Though people were not denied employment because of their race, religious beliefs or national origin, they were still denied deserved promotions or prestigious positions that would place them in the public eye such as news reporters or a television spokesperson. They would not be given the opportunity to earn as much money as their Caucasian male counterpart. This is still a struggle for some employees today. However, there are several law suites in place to keep employers honest.

Today's Diversity

Today's corporate leaders have realized having an effective work place requires a commitment to increase mutual respect and appreciation among employees. It has been proven that organizations that pursue diversity initiatives regularly outperform the S&P500.  Today's workforce is more diverse than ever.  Corporate America has given diversity a new definition, which includes a variety of categories  such as ethnicity, personality, religion and political beliefs, birth place, education, disability, performance, sexual orientation marital and parental status.  These new categories eliminated the traditional stereo types of just race and gender, and educated us on the individual's uniqueness and recognize individual's differences.   Today's diversity is also exploration of these differences in a safe, positive, and nurturing environment. It is about understanding each other and moving beyond simple tolerance to embracing and celebrating the rich dimensions of diversity contained within each individual. (website)

Having different categories of diversity in the work place, we feel it is a major contributor and adds plenty of value to the overall productivity and efficiency of the   organization. Ethnicity is not exclusively racial, or cultural, or religious, or even political. At its core it is probably psychological. It is whatever separates us from them; it is a shared sense of vulnerability, of shared fear, and at its best, of shared aspiration. It is also a safe harbor for collective hatreds. (Olin Robison) 2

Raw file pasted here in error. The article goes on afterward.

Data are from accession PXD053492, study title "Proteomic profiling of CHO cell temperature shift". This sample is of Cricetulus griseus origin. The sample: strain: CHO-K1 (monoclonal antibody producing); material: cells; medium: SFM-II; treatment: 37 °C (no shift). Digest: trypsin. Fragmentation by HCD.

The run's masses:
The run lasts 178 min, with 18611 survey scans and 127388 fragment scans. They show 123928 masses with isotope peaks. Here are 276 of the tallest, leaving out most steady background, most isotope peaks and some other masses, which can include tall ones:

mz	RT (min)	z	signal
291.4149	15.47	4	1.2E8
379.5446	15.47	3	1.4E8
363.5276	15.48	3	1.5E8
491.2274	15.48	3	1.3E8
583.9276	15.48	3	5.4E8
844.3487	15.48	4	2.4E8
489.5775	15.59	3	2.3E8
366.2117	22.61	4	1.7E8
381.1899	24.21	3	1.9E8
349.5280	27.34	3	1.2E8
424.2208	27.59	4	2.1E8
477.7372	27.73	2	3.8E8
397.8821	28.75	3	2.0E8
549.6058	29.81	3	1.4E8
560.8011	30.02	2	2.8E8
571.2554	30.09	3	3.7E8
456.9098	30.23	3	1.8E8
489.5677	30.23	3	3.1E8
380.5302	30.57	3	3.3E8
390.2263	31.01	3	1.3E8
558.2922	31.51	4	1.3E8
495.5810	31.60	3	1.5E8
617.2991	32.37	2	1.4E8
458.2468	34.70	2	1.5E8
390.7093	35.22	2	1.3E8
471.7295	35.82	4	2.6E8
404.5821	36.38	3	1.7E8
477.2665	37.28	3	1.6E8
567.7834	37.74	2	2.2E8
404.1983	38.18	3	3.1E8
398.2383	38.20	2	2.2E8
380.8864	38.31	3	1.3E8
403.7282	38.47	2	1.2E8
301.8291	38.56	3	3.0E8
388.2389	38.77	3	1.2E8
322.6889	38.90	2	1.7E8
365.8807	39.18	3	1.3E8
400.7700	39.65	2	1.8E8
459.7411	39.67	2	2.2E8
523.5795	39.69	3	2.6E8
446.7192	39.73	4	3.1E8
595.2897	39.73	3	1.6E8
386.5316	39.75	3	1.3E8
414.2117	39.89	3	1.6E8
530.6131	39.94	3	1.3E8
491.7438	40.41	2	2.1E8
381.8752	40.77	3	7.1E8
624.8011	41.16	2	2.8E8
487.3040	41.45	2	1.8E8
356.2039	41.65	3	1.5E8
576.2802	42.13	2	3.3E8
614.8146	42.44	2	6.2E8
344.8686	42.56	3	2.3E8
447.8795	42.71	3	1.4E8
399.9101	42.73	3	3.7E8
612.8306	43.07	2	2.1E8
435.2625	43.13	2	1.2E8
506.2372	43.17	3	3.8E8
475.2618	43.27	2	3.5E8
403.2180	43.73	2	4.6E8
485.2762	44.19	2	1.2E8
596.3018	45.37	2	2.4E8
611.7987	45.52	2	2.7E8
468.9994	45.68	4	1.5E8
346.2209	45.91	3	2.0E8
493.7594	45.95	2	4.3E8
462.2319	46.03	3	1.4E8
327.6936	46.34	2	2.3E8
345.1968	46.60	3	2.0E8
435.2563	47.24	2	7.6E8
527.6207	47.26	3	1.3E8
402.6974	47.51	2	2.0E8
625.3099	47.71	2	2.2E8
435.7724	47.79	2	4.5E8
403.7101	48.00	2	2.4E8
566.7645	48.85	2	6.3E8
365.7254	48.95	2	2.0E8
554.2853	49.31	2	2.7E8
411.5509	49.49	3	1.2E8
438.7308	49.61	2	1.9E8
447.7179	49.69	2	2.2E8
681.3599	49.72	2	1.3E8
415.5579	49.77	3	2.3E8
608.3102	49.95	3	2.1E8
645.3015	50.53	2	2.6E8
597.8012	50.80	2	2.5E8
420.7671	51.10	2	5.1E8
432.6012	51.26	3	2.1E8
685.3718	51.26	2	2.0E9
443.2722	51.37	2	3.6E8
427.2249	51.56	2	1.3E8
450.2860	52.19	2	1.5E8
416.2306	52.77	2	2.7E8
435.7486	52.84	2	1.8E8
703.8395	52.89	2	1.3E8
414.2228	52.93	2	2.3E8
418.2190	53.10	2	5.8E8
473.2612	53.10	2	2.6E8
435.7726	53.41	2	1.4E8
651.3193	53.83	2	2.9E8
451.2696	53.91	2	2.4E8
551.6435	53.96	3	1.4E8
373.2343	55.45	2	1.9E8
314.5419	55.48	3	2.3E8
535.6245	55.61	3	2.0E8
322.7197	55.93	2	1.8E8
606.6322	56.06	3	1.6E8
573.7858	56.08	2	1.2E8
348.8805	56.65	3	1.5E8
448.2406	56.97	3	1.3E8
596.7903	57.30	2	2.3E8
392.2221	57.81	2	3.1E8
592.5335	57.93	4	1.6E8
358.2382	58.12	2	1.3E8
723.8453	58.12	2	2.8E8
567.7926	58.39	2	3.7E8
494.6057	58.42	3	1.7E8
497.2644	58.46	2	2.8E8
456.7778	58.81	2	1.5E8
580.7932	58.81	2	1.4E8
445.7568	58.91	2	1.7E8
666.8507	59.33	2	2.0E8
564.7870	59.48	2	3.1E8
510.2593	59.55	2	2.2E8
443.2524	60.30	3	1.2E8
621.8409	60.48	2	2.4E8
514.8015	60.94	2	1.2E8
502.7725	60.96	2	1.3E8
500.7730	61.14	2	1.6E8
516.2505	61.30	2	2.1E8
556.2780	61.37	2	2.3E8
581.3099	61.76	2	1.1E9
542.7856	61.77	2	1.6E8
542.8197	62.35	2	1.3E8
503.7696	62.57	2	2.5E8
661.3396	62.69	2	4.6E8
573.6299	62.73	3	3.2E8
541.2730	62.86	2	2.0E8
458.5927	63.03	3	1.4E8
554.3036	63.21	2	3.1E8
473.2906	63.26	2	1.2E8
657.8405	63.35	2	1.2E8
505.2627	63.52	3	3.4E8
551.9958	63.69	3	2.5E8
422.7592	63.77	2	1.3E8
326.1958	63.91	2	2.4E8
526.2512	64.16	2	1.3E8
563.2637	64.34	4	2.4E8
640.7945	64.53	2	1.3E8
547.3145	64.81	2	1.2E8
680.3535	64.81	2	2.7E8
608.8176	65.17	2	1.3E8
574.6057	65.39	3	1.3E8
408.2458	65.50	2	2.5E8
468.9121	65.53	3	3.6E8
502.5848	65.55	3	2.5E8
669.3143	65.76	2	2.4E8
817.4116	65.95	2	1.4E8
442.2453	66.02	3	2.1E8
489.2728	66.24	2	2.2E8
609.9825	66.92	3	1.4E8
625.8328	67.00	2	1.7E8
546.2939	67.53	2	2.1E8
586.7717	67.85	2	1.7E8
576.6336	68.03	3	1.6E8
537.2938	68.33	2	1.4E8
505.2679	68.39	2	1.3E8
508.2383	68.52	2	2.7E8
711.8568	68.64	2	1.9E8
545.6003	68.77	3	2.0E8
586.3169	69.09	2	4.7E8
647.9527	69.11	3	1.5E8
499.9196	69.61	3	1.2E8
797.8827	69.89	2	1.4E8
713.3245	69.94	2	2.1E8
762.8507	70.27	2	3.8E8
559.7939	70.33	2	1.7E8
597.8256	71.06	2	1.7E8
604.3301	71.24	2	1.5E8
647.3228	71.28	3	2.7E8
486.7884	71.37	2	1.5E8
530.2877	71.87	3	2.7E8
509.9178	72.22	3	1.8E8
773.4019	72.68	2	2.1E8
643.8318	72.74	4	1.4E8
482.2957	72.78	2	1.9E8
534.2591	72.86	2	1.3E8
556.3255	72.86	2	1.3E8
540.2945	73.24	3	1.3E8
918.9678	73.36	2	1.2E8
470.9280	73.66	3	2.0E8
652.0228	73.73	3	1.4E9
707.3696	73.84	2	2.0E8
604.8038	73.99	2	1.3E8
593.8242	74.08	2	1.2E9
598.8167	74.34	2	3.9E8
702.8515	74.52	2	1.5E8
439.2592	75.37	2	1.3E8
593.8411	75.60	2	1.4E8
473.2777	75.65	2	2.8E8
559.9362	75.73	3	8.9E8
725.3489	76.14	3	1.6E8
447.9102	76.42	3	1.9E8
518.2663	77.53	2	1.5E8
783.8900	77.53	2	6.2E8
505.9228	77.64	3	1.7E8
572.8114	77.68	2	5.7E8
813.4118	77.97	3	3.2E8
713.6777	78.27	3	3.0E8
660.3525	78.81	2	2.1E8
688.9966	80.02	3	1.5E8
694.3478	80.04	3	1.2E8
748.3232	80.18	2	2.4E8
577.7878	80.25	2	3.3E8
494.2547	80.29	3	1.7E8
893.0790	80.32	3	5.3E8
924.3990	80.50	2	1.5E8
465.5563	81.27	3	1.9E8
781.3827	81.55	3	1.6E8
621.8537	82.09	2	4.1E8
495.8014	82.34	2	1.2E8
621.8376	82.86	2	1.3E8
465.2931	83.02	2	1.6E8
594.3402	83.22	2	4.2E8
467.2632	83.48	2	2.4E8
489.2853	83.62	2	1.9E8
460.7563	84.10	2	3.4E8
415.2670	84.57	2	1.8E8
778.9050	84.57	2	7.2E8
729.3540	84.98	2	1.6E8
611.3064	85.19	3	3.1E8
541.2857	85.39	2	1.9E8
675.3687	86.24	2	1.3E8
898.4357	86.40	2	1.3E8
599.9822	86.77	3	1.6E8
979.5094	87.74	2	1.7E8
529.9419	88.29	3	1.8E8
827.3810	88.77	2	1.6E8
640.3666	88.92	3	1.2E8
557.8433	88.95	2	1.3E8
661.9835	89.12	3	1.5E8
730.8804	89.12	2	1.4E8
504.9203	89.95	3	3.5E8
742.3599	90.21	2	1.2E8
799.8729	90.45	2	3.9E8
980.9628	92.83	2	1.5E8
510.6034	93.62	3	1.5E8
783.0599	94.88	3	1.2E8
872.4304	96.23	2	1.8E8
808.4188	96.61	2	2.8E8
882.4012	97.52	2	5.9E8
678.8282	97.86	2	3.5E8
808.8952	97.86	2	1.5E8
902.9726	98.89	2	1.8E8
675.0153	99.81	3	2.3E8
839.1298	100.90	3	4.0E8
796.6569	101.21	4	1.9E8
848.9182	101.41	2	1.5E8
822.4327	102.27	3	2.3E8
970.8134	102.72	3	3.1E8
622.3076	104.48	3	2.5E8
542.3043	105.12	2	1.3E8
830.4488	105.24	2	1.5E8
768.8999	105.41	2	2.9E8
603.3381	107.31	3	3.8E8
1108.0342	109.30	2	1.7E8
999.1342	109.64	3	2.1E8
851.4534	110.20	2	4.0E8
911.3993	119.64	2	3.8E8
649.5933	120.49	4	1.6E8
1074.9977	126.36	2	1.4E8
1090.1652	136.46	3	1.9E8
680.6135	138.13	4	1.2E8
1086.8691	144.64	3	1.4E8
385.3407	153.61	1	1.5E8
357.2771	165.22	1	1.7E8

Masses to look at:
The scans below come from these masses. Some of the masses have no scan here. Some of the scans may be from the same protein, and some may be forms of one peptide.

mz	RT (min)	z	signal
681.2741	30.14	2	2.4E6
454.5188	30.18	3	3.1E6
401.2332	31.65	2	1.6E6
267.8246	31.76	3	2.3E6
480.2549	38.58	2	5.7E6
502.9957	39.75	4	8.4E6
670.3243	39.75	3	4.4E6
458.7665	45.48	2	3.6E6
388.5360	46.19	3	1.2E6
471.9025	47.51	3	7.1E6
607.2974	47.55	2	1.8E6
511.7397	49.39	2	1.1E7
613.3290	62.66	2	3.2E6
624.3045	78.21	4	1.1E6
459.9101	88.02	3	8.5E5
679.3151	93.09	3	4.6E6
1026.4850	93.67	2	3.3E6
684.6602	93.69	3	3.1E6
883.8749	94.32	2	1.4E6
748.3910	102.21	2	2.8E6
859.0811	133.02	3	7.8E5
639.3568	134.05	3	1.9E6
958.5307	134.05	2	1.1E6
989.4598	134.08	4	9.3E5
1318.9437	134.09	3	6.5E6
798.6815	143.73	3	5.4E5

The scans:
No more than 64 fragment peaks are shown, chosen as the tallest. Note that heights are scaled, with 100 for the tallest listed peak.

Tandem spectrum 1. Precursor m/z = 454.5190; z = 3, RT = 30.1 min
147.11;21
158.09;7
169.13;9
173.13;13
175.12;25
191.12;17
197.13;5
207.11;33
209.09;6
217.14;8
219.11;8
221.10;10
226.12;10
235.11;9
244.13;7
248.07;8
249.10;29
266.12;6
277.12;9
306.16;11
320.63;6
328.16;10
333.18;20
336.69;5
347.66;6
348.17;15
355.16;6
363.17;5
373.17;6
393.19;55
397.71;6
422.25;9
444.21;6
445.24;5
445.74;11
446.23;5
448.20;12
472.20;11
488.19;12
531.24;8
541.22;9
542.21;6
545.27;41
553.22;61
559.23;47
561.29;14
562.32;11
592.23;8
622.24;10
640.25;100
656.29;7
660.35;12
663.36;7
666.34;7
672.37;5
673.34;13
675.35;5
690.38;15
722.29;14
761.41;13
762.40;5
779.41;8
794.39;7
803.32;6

Having different ethnic backgrounds and different socioeconomic conditions allow different cultures to demonstrate there way of accomplishing a task in which they are a master at. Then eventually overtime the different ethnic backgrounds can teach other ethnic backgrounds so the in time they will have mastery skills at accomplishing the task as well.  

The word personality has many interpretations.  It means the sum of the characteristics which make up physical and mental being, including appearance, manners, habits, tastes and moral character. You can also understand it to be the characteristics that distinguish one person from another (this is equivalent to individuality). From another view point it means it can be the capacity for having mental states, possessing a stream of consciousness   3.

The way in which you interpret the definition of personality is a personal preference but having a variety of personality's in corporate America we feel is an essential element and is very conducive to the work environment.  Personalities allows for different views and opinions on the operations of the company. Also different personalities allow the work atmosphere to be an enjoyable environment to work in.   Religious belief informs fellow associates on different norms, beliefs, values and customs that can help over come conflicts the may arise between employees.  

Education is a key factor for the future and the growth of any organization. Having well educated employees within a corporation allows the company's standards to be at a paramount level. Having education provides an individual the ability to progress within the organization. Education enhances the overall business.   

Different sexual orientations within the work environment give room for different perspective on tasks.  Employing individuals with disabilities provide alternatives to overcome obstacles to accomplish a task.  Having alternatives and displaying information in other ways is very important and is beneficial to the whole company.

Literature Review